Tell us about your work/research. What kinds of things do you do?
I am a GIS Specialist at Ocean Networks Canada. My primary role on this expedition will be dive logging, which entails ensuring the ROV Video feed and Deck Log is annotated (so that viewers of the live feed are able to understand what is happening), instruments are turned on/off when needed, and fluid communication is established with our shore support team/necessary scientists. I will also be working in conjunction with my other GIS colleagues to ensure accurate maps of our instruments and cables are provided.
What sparked your initial interest in your career?
I started studying GIS because I found the field fascinating. By spatially analyzing data, we have the ability to explain the patterns, relationships, and trends of our world. Whether you want to know the extent of a forest fire, how a hurricane has impacted infrastructure in a city, the path a mammal typically takes during its migration, or the complex topography of the ocean floor, GIS and Remote Sensing presents a world of endless possibilities. Additionally, as someone who has a lifelong love of learning, I am also drawn to the fact that this is a sphere which is dynamic and constantly changing and growing.
Who influenced you or encouraged you the most?
My first Geography teacher has influenced and encouraged me the most. He was the one to first provide me with a research assistant position, and always encouraged questions and attempts to dig deeper into the learning material. He also was the one to encourage me to attend graduate school.
What element of your work/study do you think is the most fascinating?
The most fascinating thing about GIS is the multitudes of applications. My graduate research involved mapping glaciers at almost 4000 meters above sea level, and I now get to work on mapping the seafloor at some sites nearly 3000 meters below sea level.
What other jobs led you to your current career?
During my undergraduate, I first became interested in the field of oceanography during my first physical geography class. After that, I decided to write an undergraduate thesis in Arctic Oceanography. I enjoyed doing my own research so much that I decided to do a Masters of Science and focused on mapping rock glaciers in Argentina. I then decided to return to ocean science, and due to my background in GIS, Remote Sensing, and Oceanography, I was able to obtain a position at Ocean Networks Canada as a GIS Specialist.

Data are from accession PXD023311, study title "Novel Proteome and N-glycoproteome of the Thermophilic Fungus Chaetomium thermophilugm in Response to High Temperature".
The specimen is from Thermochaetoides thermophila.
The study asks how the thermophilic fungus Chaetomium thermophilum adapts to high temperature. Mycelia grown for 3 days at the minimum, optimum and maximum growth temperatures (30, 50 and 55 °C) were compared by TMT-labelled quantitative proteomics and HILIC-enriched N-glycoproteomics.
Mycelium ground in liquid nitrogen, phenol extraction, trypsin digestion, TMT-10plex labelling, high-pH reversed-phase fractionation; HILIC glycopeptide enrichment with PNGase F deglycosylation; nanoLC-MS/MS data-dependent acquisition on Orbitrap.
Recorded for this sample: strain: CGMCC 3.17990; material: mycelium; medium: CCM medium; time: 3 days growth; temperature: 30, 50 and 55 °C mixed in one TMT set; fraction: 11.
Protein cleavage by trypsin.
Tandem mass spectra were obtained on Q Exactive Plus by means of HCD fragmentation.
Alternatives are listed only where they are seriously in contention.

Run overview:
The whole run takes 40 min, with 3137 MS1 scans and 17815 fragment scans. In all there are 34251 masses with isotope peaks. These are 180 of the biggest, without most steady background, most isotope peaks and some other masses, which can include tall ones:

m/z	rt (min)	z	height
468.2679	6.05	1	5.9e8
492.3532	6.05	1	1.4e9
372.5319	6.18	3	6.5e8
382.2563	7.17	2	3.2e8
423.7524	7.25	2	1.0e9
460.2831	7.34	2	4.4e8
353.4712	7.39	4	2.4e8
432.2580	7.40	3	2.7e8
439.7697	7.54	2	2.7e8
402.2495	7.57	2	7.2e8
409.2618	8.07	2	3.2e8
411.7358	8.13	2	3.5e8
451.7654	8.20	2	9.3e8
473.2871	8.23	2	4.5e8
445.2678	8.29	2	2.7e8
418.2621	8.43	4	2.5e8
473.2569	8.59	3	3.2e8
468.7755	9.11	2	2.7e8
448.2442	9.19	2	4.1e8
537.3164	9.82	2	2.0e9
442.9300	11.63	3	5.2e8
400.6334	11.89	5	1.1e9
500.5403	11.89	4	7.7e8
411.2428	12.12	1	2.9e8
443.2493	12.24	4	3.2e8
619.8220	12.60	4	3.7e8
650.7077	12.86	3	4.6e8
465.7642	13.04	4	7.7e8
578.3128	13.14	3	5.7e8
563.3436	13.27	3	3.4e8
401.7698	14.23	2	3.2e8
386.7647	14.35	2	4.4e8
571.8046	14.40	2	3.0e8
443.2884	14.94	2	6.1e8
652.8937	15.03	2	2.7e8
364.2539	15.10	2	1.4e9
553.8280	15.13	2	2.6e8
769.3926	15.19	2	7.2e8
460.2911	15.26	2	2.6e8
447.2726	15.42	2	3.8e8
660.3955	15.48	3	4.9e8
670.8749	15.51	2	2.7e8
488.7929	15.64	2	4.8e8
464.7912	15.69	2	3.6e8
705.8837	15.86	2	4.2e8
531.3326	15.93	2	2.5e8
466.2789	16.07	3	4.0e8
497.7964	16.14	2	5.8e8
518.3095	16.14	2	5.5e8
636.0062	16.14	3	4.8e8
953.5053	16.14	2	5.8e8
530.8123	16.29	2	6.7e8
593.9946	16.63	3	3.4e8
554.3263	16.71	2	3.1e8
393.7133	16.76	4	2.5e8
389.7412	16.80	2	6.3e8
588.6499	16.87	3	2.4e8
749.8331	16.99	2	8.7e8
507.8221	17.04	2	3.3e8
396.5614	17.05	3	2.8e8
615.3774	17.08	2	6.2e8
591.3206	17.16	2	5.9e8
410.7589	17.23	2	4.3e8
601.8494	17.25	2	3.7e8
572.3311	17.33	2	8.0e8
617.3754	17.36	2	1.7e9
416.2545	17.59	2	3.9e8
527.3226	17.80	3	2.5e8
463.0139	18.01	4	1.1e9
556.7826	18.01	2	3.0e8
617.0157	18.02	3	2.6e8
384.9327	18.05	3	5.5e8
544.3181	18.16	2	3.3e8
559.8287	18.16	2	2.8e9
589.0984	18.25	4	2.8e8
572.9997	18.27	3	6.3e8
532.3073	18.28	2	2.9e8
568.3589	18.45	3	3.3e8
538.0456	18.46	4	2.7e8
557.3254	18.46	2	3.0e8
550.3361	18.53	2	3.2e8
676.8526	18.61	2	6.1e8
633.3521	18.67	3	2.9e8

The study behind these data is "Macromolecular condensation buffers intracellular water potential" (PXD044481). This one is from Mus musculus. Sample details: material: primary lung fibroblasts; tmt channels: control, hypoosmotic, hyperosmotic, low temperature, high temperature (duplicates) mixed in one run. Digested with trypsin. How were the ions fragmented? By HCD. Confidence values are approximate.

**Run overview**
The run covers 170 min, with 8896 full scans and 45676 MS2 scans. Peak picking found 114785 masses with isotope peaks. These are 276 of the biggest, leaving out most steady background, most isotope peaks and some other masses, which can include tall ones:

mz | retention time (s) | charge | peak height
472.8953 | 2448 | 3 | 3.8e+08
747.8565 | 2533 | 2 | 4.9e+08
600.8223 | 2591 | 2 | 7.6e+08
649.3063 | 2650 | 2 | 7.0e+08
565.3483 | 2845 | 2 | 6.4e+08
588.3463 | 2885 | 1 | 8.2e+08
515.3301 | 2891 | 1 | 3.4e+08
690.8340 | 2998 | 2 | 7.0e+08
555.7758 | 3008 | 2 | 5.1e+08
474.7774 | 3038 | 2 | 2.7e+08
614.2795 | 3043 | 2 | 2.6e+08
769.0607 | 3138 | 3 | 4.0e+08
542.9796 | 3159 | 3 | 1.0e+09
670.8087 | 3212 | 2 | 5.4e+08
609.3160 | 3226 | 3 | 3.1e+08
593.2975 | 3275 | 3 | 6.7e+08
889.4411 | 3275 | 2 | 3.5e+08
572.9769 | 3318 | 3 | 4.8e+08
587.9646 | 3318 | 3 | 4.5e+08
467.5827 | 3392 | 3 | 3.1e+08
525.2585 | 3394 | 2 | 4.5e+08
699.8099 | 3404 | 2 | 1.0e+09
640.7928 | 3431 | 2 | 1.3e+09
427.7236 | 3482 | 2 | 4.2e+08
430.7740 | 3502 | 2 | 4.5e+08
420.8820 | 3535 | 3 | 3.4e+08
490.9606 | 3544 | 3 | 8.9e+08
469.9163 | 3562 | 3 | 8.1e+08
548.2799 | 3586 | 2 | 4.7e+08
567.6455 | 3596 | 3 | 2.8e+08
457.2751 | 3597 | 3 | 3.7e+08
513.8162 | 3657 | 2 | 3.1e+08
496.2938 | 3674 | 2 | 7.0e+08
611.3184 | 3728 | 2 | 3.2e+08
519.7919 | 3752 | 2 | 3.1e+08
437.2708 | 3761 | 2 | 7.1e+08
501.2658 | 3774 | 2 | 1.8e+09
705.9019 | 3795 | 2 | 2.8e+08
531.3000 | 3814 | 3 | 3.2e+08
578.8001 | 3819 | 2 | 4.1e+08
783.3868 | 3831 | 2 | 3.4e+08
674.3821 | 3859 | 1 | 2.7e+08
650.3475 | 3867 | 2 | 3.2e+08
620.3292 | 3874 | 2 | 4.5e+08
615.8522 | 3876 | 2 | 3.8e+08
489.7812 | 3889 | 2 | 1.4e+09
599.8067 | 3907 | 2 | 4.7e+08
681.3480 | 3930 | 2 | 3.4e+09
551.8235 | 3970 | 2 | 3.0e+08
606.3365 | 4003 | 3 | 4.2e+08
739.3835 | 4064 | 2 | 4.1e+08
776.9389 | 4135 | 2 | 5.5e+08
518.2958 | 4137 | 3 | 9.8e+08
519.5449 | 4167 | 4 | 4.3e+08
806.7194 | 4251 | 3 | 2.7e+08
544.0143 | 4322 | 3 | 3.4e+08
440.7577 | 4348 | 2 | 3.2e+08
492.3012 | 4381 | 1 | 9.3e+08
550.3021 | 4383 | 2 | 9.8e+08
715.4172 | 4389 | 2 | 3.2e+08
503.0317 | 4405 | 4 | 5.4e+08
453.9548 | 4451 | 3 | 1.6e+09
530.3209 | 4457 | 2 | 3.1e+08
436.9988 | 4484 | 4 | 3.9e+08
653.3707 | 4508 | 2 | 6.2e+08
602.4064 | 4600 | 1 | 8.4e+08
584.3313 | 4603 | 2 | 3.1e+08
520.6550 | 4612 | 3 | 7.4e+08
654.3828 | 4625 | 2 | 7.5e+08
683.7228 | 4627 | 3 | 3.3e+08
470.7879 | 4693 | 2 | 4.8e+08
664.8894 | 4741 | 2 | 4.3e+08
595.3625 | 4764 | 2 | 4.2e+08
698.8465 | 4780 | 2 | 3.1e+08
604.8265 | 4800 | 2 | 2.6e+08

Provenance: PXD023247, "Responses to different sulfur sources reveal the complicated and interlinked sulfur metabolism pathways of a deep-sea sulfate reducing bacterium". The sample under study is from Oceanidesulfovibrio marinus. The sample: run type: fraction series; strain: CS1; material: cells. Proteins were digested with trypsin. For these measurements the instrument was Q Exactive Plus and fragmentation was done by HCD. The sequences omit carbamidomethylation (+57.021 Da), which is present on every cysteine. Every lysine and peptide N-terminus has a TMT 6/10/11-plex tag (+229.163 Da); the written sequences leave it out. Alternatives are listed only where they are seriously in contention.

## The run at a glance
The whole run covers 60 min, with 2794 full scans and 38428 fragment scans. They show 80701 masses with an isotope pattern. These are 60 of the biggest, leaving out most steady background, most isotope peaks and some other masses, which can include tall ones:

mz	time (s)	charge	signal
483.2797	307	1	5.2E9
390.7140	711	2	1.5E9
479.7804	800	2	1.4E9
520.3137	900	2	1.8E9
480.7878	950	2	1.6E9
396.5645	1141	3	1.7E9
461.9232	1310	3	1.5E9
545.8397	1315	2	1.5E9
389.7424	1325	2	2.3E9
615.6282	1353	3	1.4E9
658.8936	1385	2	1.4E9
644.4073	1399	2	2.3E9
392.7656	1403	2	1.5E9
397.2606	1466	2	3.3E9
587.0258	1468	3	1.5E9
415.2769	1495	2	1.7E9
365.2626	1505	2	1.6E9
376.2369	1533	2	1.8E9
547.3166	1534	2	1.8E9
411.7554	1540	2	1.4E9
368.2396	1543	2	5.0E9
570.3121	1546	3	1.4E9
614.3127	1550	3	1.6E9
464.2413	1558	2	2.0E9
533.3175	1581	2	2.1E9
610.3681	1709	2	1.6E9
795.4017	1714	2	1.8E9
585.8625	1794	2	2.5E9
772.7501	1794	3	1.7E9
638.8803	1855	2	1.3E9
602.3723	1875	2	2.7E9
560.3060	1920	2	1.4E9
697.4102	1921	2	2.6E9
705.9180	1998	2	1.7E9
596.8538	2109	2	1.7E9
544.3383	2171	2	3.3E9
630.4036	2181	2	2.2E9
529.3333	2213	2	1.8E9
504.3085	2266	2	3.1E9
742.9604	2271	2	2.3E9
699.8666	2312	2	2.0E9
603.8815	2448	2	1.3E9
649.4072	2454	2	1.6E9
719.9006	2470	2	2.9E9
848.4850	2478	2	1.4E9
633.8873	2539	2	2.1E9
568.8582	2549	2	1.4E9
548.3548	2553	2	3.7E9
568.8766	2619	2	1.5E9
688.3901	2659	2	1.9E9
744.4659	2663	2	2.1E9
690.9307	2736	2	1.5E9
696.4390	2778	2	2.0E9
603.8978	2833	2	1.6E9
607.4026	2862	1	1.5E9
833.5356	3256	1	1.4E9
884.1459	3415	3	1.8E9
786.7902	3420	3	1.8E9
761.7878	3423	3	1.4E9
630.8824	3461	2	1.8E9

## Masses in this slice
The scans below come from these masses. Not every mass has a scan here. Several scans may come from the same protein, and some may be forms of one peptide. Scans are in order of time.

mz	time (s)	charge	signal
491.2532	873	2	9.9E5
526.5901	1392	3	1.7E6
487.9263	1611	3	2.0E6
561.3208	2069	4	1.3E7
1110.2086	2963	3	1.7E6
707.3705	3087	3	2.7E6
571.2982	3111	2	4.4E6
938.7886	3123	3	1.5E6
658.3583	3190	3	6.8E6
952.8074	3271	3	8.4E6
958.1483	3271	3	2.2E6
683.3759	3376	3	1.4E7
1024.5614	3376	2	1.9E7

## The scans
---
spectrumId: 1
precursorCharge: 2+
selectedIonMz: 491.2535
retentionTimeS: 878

What are your degrees and certifications?
Masters of Science in Geography -- University of Delaware 2018, Bachelor of Science in Geography -- University of Calgary 2015
What are your hobbies?
I love hiking with my dog named Bear, running, reading, and making things with yarn!
What advice would you give someone who wants to have a career like ours?
It's nearly impossible to have it all figured out at once. I've never had life very well mapped out, and just simply made decisions/pursued opportunities as they come. It's lead to some fun adventures with lot of twists and turns. Also, never be afraid to ask for help. Some of my most exciting adventures started with simply telling a professor I enjoyed their material and wanted to learn more, or be a part of their research team. For the most part, people want to help you along your career path.
Watching ROV footage can be incredibly exciting. Even if you are logging in the middle of the night, there's nothing that wakes you up quite like a flash of a bioluminescent jellyfish floating across the screen. I am looking forward to all of the incredible creatures of the deep sea that we will see!
Adrienne participated in the following Ocean Exploration Trust expeditions: